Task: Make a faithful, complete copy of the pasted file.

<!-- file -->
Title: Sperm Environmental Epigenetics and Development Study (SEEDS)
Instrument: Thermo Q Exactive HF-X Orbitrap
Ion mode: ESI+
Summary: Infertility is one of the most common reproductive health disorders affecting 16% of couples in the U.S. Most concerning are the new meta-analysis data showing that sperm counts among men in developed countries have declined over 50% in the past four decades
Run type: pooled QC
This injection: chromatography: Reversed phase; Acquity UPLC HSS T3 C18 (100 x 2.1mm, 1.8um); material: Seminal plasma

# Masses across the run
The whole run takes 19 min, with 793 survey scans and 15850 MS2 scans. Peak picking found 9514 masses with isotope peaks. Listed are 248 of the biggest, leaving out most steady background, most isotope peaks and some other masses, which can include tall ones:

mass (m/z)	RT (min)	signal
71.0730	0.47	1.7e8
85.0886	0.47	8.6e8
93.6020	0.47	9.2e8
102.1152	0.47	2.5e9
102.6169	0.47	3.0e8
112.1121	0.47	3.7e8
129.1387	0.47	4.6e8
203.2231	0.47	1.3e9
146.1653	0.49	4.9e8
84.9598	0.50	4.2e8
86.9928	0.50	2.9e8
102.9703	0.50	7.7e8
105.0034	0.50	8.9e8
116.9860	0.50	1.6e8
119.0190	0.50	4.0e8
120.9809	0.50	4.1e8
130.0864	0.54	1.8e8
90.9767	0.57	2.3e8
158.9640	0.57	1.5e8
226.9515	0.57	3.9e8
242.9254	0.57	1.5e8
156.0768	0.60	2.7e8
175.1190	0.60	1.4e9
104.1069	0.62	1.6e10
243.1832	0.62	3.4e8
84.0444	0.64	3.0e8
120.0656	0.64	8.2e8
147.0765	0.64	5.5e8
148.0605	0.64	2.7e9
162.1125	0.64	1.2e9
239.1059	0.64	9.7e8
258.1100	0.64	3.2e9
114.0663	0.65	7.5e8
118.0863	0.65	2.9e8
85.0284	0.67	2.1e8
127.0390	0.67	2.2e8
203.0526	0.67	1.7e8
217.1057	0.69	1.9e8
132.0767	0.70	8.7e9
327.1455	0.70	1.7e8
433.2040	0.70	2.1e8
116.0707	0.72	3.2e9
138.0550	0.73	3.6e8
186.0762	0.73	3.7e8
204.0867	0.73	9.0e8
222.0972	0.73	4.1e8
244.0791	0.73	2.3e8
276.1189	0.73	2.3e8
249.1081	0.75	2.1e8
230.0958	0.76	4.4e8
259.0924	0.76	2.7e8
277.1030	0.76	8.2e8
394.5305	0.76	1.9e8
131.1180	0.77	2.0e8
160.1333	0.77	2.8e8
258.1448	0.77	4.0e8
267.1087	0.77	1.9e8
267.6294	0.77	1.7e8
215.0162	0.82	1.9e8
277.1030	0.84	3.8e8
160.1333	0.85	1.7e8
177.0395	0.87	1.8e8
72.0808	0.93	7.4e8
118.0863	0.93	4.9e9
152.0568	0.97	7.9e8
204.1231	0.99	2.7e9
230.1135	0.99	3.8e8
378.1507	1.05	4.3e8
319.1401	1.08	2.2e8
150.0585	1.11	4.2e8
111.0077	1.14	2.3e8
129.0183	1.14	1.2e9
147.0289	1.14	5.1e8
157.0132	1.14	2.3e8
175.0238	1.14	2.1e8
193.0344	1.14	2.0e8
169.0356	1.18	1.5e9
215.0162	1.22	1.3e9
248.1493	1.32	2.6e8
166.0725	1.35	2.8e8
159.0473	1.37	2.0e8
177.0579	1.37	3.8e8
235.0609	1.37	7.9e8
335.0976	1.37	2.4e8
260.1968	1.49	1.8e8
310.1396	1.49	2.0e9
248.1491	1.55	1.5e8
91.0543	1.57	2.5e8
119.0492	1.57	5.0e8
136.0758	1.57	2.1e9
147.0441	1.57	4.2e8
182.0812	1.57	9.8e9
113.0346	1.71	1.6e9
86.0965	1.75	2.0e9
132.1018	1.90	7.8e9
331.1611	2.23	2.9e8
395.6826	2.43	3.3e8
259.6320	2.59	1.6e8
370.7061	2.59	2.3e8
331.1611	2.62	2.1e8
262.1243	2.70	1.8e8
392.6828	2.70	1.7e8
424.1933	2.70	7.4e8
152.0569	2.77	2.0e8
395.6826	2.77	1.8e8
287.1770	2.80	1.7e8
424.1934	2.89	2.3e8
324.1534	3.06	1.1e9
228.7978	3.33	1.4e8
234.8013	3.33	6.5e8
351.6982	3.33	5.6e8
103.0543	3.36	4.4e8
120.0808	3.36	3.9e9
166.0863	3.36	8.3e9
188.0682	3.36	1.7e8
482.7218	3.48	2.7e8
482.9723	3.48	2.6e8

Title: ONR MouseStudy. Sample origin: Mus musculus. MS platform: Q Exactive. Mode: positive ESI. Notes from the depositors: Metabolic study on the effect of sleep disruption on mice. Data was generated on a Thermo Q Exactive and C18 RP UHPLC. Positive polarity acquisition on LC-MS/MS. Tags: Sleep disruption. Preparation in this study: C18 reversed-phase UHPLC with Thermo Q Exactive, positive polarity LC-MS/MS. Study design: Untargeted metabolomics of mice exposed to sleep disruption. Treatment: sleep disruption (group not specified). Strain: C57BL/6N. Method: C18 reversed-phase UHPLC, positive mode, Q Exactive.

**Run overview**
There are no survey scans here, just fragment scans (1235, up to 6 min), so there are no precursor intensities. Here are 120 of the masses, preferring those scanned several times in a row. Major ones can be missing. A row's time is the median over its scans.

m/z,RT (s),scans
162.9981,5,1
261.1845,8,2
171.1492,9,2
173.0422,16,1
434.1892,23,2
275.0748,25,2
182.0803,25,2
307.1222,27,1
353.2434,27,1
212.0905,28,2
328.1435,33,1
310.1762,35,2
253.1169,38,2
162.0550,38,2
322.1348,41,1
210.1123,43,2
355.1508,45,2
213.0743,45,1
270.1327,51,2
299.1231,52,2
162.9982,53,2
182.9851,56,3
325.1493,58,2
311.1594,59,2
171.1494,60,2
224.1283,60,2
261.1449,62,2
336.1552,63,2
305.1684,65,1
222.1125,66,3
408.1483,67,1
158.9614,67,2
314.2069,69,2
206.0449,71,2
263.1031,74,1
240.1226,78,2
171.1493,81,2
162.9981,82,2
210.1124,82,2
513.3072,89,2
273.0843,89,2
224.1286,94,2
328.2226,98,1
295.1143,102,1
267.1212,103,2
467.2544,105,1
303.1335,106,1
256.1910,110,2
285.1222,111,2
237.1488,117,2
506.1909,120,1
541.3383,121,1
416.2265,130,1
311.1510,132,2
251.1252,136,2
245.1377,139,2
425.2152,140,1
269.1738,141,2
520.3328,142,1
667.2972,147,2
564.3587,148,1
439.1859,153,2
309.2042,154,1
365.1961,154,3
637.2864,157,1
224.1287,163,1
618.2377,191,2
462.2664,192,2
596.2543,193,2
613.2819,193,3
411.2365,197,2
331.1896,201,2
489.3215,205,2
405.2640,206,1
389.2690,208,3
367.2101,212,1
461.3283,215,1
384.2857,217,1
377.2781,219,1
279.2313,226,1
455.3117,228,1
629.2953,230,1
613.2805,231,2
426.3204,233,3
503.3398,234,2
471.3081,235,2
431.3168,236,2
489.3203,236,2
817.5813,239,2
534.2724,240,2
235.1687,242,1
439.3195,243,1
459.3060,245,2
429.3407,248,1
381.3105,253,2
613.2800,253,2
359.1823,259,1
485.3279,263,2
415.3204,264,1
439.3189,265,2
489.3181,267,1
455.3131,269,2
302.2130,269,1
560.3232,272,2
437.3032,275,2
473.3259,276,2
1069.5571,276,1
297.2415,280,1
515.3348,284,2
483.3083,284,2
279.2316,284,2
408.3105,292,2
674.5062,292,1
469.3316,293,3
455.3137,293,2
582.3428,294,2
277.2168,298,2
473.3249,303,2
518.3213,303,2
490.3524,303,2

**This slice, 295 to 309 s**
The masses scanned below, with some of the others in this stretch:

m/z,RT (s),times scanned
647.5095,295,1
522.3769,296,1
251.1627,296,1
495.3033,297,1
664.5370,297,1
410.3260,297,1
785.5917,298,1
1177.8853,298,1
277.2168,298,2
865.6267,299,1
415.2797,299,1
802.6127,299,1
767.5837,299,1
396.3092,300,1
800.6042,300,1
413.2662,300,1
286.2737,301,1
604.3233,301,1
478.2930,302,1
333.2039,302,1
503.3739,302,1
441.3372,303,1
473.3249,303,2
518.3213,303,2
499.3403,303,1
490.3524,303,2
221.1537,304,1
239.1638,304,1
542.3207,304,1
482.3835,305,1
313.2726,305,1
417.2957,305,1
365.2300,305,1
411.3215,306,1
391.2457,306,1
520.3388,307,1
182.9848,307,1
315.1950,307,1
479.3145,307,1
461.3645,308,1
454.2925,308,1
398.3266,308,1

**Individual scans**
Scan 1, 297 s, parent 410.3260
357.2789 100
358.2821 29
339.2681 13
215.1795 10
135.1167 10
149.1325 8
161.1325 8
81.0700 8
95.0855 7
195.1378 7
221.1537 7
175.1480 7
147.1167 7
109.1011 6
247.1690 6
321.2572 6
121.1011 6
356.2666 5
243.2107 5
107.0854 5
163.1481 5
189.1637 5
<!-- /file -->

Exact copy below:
Title: Sperm Environmental Epigenetics and Development Study (SEEDS)
Instrument: Thermo Q Exactive HF-X Orbitrap
Ion mode: ESI+
Summary: Infertility is one of the most common reproductive health disorders affecting 16% of couples in the U.S. Most concerning are the new meta-analysis data showing that sperm counts among men in developed countries have declined over 50% in the past four decades
Run type: pooled QC
This injection: chromatography: Reversed phase; Acquity UPLC HSS T3 C18 (100 x 2.1mm, 1.8um); material: Seminal plasma

# Masses across the run
The whole run takes 19 min, with 793 survey scans and 15850 MS2 scans. Peak picking found 9514 masses with isotope peaks. Listed are 248 of the biggest, leaving out most steady background, most isotope peaks and some other masses, which can include tall ones:

mass (m/z)	RT (min)	signal
71.0730	0.47	1.7e8
85.0886	0.47	8.6e8
93.6020	0.47	9.2e8
102.1152	0.47	2.5e9
102.6169	0.47	3.0e8
112.1121	0.47	3.7e8
129.1387	0.47	4.6e8
203.2231	0.47	1.3e9
146.1653	0.49	4.9e8
84.9598	0.50	4.2e8
86.9928	0.50	2.9e8
102.9703	0.50	7.7e8
105.0034	0.50	8.9e8
116.9860	0.50	1.6e8
119.0190	0.50	4.0e8
120.9809	0.50	4.1e8
130.0864	0.54	1.8e8
90.9767	0.57	2.3e8
158.9640	0.57	1.5e8
226.9515	0.57	3.9e8
242.9254	0.57	1.5e8
156.0768	0.60	2.7e8
175.1190	0.60	1.4e9
104.1069	0.62	1.6e10
243.1832	0.62	3.4e8
84.0444	0.64	3.0e8
120.0656	0.64	8.2e8
147.0765	0.64	5.5e8
148.0605	0.64	2.7e9
162.1125	0.64	1.2e9
239.1059	0.64	9.7e8
258.1100	0.64	3.2e9
114.0663	0.65	7.5e8
118.0863	0.65	2.9e8
85.0284	0.67	2.1e8
127.0390	0.67	2.2e8
203.0526	0.67	1.7e8
217.1057	0.69	1.9e8
132.0767	0.70	8.7e9
327.1455	0.70	1.7e8
433.2040	0.70	2.1e8
116.0707	0.72	3.2e9
138.0550	0.73	3.6e8
186.0762	0.73	3.7e8
204.0867	0.73	9.0e8
222.0972	0.73	4.1e8
244.0791	0.73	2.3e8
276.1189	0.73	2.3e8
249.1081	0.75	2.1e8
230.0958	0.76	4.4e8
259.0924	0.76	2.7e8
277.1030	0.76	8.2e8
394.5305	0.76	1.9e8
131.1180	0.77	2.0e8
160.1333	0.77	2.8e8
258.1448	0.77	4.0e8
267.1087	0.77	1.9e8
267.6294	0.77	1.7e8
215.0162	0.82	1.9e8
277.1030	0.84	3.8e8
160.1333	0.85	1.7e8
177.0395	0.87	1.8e8
72.0808	0.93	7.4e8
118.0863	0.93	4.9e9
152.0568	0.97	7.9e8
204.1231	0.99	2.7e9
230.1135	0.99	3.8e8
378.1507	1.05	4.3e8
319.1401	1.08	2.2e8
150.0585	1.11	4.2e8
111.0077	1.14	2.3e8
129.0183	1.14	1.2e9
147.0289	1.14	5.1e8
157.0132	1.14	2.3e8
175.0238	1.14	2.1e8
193.0344	1.14	2.0e8
169.0356	1.18	1.5e9
215.0162	1.22	1.3e9
248.1493	1.32	2.6e8
166.0725	1.35	2.8e8
159.0473	1.37	2.0e8
177.0579	1.37	3.8e8
235.0609	1.37	7.9e8
335.0976	1.37	2.4e8
260.1968	1.49	1.8e8
310.1396	1.49	2.0e9
248.1491	1.55	1.5e8
91.0543	1.57	2.5e8
119.0492	1.57	5.0e8
136.0758	1.57	2.1e9
147.0441	1.57	4.2e8
182.0812	1.57	9.8e9
113.0346	1.71	1.6e9
86.0965	1.75	2.0e9
132.1018	1.90	7.8e9
331.1611	2.23	2.9e8
395.6826	2.43	3.3e8
259.6320	2.59	1.6e8
370.7061	2.59	2.3e8
331.1611	2.62	2.1e8
262.1243	2.70	1.8e8
392.6828	2.70	1.7e8
424.1933	2.70	7.4e8
152.0569	2.77	2.0e8
395.6826	2.77	1.8e8
287.1770	2.80	1.7e8
424.1934	2.89	2.3e8
324.1534	3.06	1.1e9
228.7978	3.33	1.4e8
234.8013	3.33	6.5e8
351.6982	3.33	5.6e8
103.0543	3.36	4.4e8
120.0808	3.36	3.9e9
166.0863	3.36	8.3e9
188.0682	3.36	1.7e8
482.7218	3.48	2.7e8
482.9723	3.48	2.6e8

Title: ONR MouseStudy. Sample origin: Mus musculus. MS platform: Q Exactive. Mode: positive ESI. Notes from the depositors: Metabolic study on the effect of sleep disruption on mice. Data was generated on a Thermo Q Exactive and C18 RP UHPLC. Positive polarity acquisition on LC-MS/MS. Tags: Sleep disruption. Preparation in this study: C18 reversed-phase UHPLC with Thermo Q Exactive, positive polarity LC-MS/MS. Study design: Untargeted metabolomics of mice exposed to sleep disruption. Treatment: sleep disruption (group not specified). Strain: C57BL/6N. Method: C18 reversed-phase UHPLC, positive mode, Q Exactive.

**Run overview**
There are no survey scans here, just fragment scans (1235, up to 6 min), so there are no precursor intensities. Here are 120 of the masses, preferring those scanned several times in a row. Major ones can be missing. A row's time is the median over its scans.

m/z,RT (s),scans
162.9981,5,1
261.1845,8,2
171.1492,9,2
173.0422,16,1
434.1892,23,2
275.0748,25,2
182.0803,25,2
307.1222,27,1
353.2434,27,1
212.0905,28,2
328.1435,33,1
310.1762,35,2
253.1169,38,2
162.0550,38,2
322.1348,41,1
210.1123,43,2
355.1508,45,2
213.0743,45,1
270.1327,51,2
299.1231,52,2
162.9982,53,2
182.9851,56,3
325.1493,58,2
311.1594,59,2
171.1494,60,2
224.1283,60,2
261.1449,62,2
336.1552,63,2
305.1684,65,1
222.1125,66,3
408.1483,67,1
158.9614,67,2
314.2069,69,2
206.0449,71,2
263.1031,74,1
240.1226,78,2
171.1493,81,2
162.9981,82,2
210.1124,82,2
513.3072,89,2
273.0843,89,2
224.1286,94,2
328.2226,98,1
295.1143,102,1
267.1212,103,2
467.2544,105,1
303.1335,106,1
256.1910,110,2
285.1222,111,2
237.1488,117,2
506.1909,120,1
541.3383,121,1
416.2265,130,1
311.1510,132,2
251.1252,136,2
245.1377,139,2
425.2152,140,1
269.1738,141,2
520.3328,142,1
667.2972,147,2
564.3587,148,1
439.1859,153,2
309.2042,154,1
365.1961,154,3
637.2864,157,1
224.1287,163,1
618.2377,191,2
462.2664,192,2
596.2543,193,2
613.2819,193,3
411.2365,197,2
331.1896,201,2
489.3215,205,2
405.2640,206,1
389.2690,208,3
367.2101,212,1
461.3283,215,1
384.2857,217,1
377.2781,219,1
279.2313,226,1
455.3117,228,1
629.2953,230,1
613.2805,231,2
426.3204,233,3
503.3398,234,2
471.3081,235,2
431.3168,236,2
489.3203,236,2
817.5813,239,2
534.2724,240,2
235.1687,242,1
439.3195,243,1
459.3060,245,2
429.3407,248,1
381.3105,253,2
613.2800,253,2
359.1823,259,1
485.3279,263,2
415.3204,264,1
439.3189,265,2
489.3181,267,1
455.3131,269,2
302.2130,269,1
560.3232,272,2
437.3032,275,2
473.3259,276,2
1069.5571,276,1
297.2415,280,1
515.3348,284,2
483.3083,284,2
279.2316,284,2
408.3105,292,2
674.5062,292,1
469.3316,293,3
455.3137,293,2
582.3428,294,2
277.2168,298,2
473.3249,303,2
518.3213,303,2
490.3524,303,2

**This slice, 295 to 309 s**
The masses scanned below, with some of the others in this stretch:

m/z,RT (s),times scanned
647.5095,295,1
522.3769,296,1
251.1627,296,1
495.3033,297,1
664.5370,297,1
410.3260,297,1
785.5917,298,1
1177.8853,298,1
277.2168,298,2
865.6267,299,1
415.2797,299,1
802.6127,299,1
767.5837,299,1
396.3092,300,1
800.6042,300,1
413.2662,300,1
286.2737,301,1
604.3233,301,1
478.2930,302,1
333.2039,302,1
503.3739,302,1
441.3372,303,1
473.3249,303,2
518.3213,303,2
499.3403,303,1
490.3524,303,2
221.1537,304,1
239.1638,304,1
542.3207,304,1
482.3835,305,1
313.2726,305,1
417.2957,305,1
365.2300,305,1
411.3215,306,1
391.2457,306,1
520.3388,307,1
182.9848,307,1
315.1950,307,1
479.3145,307,1
461.3645,308,1
454.2925,308,1
398.3266,308,1

**Individual scans**
Scan 1, 297 s, parent 410.3260
357.2789 100
358.2821 29
339.2681 13
215.1795 10
135.1167 10
149.1325 8
161.1325 8
81.0700 8
95.0855 7
195.1378 7
221.1537 7
175.1480 7
147.1167 7
109.1011 6
247.1690 6
321.2572 6
121.1011 6
356.2666 5
243.2107 5
107.0854 5
163.1481 5
189.1637 5